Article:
April 12, 2011
An edge length of a mere thousandth of a millimetre and a thickness of a few millionths of a millimetre: these are the tiny dimensions of the platelets which the researchers in Hermann Stoll’s group at the Max Planck Institute for Intelligent Systems in Stuttgart are investigating. They are made from Permalloy, an alloy of nickel and iron, and their shape ensures the formation of an ordered magnetic structure. The arrangement resembles a shooting target: like tiny compass needles the magnetic moments of the atoms in the plane of the platelet form concentric circles, so-called vortices.
This circular arrangement changes in the centre of the platelet. “Imagine you were to form concentric circles using matches,” explains Hermann Stoll. “You cannot do this in the centre of the circle because the matchsticks are too long. You then have to turn them out of the plane so that they form a needle which stands perpendicular to the plane”. Something similar happens in the vortex platelets: a kind of magnetic field needle forms, which juts out of the plane, the so-called vortex core, with a diameter of a mere 20 nanometres. Since it can point either upwards or downwards, it can be used to store bits of information.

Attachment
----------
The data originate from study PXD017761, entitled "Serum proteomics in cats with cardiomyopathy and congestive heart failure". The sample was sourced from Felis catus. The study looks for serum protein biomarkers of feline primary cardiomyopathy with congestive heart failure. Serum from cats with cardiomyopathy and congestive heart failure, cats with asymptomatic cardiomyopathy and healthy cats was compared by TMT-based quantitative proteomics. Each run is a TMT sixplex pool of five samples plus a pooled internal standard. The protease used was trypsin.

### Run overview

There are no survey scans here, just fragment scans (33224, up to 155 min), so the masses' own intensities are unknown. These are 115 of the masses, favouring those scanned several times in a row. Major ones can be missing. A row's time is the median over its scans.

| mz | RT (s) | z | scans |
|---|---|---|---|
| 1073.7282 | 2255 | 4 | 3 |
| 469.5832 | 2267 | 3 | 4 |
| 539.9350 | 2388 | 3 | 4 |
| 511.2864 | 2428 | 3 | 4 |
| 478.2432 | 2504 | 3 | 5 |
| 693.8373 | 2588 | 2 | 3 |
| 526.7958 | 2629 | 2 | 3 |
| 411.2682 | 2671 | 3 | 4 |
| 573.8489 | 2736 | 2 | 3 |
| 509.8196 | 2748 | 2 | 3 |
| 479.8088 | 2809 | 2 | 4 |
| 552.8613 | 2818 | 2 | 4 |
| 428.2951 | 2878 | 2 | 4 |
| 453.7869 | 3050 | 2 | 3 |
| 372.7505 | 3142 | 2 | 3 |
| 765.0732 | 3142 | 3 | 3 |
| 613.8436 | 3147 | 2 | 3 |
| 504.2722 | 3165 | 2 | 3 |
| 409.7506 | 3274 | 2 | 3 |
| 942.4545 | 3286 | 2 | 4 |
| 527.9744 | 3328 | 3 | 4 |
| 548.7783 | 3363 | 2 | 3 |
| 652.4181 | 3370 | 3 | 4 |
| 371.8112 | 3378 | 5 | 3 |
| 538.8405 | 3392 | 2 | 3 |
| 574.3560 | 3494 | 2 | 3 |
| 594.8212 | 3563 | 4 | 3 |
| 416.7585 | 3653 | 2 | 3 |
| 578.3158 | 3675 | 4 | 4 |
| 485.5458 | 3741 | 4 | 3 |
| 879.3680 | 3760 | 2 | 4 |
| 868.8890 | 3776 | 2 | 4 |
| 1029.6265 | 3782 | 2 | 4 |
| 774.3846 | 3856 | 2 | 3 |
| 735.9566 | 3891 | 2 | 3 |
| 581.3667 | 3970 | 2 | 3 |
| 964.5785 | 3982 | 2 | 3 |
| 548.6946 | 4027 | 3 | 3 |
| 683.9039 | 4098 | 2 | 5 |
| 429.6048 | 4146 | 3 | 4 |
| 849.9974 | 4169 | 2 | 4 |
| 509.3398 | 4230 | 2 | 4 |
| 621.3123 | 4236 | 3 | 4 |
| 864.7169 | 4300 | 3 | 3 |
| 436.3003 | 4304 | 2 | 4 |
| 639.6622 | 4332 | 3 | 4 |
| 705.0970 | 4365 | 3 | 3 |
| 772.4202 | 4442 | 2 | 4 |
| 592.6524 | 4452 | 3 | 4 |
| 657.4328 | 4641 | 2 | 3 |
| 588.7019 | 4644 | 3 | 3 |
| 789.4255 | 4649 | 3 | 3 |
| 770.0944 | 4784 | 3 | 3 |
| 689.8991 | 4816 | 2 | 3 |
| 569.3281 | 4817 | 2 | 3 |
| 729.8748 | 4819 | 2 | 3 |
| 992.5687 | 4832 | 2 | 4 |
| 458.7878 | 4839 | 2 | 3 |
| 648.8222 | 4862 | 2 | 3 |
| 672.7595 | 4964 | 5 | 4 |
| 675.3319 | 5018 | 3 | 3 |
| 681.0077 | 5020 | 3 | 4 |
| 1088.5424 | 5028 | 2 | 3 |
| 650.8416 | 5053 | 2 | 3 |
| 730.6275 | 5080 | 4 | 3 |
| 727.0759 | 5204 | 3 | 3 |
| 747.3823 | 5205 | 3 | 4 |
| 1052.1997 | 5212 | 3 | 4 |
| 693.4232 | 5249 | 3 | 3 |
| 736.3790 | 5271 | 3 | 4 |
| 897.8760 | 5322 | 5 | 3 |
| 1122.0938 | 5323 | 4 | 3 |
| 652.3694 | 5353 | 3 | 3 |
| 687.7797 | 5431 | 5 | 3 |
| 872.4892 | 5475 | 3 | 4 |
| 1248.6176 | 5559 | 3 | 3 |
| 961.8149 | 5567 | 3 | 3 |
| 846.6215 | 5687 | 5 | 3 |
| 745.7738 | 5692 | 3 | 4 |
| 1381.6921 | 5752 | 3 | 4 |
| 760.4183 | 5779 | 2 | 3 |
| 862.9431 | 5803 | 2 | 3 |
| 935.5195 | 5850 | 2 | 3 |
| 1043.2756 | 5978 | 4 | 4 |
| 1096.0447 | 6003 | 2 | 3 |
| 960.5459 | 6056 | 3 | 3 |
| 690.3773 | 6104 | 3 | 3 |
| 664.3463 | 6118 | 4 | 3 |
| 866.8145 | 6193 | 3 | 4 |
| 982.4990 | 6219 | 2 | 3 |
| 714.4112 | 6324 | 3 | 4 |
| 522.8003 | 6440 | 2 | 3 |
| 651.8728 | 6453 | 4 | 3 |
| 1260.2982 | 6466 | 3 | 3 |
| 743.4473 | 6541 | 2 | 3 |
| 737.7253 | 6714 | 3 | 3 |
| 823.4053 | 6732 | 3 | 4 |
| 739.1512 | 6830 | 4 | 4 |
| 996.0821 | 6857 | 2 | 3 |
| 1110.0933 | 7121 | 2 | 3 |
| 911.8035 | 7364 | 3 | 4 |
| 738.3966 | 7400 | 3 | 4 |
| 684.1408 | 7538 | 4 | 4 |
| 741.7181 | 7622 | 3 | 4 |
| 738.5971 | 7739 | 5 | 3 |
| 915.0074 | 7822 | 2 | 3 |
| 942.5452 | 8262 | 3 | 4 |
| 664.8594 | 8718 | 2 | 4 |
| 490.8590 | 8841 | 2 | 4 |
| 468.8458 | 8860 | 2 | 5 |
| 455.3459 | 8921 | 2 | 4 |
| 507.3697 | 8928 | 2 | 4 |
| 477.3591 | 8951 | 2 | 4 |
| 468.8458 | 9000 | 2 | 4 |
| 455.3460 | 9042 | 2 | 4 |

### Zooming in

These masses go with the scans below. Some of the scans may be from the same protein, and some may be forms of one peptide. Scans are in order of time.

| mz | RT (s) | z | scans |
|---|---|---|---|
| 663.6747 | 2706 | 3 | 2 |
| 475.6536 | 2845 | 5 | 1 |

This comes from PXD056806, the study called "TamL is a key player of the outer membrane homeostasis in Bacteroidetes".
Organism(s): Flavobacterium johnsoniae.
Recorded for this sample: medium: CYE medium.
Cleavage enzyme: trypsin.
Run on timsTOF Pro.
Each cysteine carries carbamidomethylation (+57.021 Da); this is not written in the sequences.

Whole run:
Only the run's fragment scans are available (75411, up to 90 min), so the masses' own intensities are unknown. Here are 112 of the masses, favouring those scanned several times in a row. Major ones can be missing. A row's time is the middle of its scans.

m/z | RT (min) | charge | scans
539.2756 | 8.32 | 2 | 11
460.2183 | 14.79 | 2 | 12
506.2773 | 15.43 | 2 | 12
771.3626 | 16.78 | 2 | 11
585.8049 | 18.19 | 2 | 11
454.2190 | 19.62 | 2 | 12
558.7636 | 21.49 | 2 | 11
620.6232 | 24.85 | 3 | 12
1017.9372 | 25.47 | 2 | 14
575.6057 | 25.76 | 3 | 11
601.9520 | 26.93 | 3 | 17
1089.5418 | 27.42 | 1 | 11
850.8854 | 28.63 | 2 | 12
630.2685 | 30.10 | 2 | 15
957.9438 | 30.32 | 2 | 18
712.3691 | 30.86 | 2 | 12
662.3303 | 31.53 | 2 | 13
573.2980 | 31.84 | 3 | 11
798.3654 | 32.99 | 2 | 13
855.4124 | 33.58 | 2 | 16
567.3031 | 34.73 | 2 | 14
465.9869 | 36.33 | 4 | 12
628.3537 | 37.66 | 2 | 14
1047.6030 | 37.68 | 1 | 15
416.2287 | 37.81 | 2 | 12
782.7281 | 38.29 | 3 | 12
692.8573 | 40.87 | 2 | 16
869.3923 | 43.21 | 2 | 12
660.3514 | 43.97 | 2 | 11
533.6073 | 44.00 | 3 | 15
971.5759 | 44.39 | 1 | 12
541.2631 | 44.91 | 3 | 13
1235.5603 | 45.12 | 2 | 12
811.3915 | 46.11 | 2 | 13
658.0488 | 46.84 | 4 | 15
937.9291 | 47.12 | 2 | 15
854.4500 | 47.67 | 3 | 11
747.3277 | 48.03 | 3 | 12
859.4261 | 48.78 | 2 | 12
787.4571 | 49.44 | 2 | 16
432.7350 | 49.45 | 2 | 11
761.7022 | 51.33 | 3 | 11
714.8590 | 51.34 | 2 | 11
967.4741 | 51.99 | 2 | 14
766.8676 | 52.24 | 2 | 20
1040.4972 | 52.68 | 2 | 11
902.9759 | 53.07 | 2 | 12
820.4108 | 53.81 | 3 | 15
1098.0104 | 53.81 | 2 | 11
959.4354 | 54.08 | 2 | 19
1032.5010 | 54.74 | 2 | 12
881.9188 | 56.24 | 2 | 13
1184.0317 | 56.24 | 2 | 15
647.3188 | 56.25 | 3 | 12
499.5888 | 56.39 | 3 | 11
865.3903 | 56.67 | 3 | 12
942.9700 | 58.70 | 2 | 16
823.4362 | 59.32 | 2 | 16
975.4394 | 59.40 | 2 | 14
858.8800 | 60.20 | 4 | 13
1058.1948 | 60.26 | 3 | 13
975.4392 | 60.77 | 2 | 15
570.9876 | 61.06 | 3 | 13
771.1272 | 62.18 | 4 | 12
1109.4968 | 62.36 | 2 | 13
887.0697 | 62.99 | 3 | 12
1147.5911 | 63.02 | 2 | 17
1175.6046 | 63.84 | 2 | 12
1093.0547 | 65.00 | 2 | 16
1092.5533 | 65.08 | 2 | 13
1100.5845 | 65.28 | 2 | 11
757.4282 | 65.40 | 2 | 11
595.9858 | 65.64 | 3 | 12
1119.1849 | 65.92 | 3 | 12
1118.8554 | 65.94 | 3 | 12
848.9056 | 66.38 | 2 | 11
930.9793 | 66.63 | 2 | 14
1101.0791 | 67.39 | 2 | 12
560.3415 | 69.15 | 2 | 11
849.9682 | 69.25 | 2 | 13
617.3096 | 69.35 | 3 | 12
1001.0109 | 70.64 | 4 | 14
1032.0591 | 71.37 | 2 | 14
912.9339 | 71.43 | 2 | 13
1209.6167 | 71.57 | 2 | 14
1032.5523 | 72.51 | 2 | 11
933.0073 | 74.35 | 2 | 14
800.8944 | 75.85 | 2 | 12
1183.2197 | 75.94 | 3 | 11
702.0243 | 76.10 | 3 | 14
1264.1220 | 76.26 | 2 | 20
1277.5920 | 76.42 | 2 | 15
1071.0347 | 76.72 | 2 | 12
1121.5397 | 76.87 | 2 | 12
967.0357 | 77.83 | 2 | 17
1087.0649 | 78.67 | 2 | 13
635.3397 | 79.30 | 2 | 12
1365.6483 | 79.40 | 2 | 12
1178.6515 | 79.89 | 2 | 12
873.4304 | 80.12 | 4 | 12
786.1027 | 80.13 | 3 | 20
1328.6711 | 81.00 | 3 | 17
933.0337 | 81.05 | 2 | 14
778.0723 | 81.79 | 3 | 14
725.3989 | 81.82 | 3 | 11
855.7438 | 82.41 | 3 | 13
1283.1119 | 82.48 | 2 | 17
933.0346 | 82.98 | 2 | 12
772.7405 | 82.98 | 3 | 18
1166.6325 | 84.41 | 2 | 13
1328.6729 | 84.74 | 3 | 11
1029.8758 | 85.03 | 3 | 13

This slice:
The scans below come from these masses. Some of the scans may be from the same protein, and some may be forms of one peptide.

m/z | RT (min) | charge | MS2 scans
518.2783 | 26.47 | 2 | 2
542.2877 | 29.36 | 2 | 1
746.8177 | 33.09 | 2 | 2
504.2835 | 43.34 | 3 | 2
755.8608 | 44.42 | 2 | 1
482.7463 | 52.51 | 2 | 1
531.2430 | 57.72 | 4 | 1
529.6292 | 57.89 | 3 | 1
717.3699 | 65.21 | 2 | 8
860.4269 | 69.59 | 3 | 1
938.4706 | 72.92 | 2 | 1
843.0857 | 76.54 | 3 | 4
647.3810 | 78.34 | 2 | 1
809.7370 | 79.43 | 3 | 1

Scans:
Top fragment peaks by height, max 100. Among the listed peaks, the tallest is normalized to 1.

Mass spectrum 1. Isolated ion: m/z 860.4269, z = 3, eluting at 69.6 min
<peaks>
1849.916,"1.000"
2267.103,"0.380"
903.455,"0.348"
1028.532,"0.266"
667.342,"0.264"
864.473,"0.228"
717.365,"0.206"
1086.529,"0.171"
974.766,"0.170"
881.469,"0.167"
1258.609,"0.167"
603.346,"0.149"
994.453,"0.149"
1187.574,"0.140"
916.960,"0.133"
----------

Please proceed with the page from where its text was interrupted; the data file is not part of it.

The polarity of the vortex core can be switched by means of a magnetic field acting from the outside; this field must be very strong, however, around half a Tesla. This roughly corresponds to one third of the field that the strongest permanent magnet can supply. It has the advantage that magnetic storage of this type would be stable against interfering magnetic fields. This stability also turns into a disadvantage, however, because it makes it more difficult to reverse the vortex core and thus process data.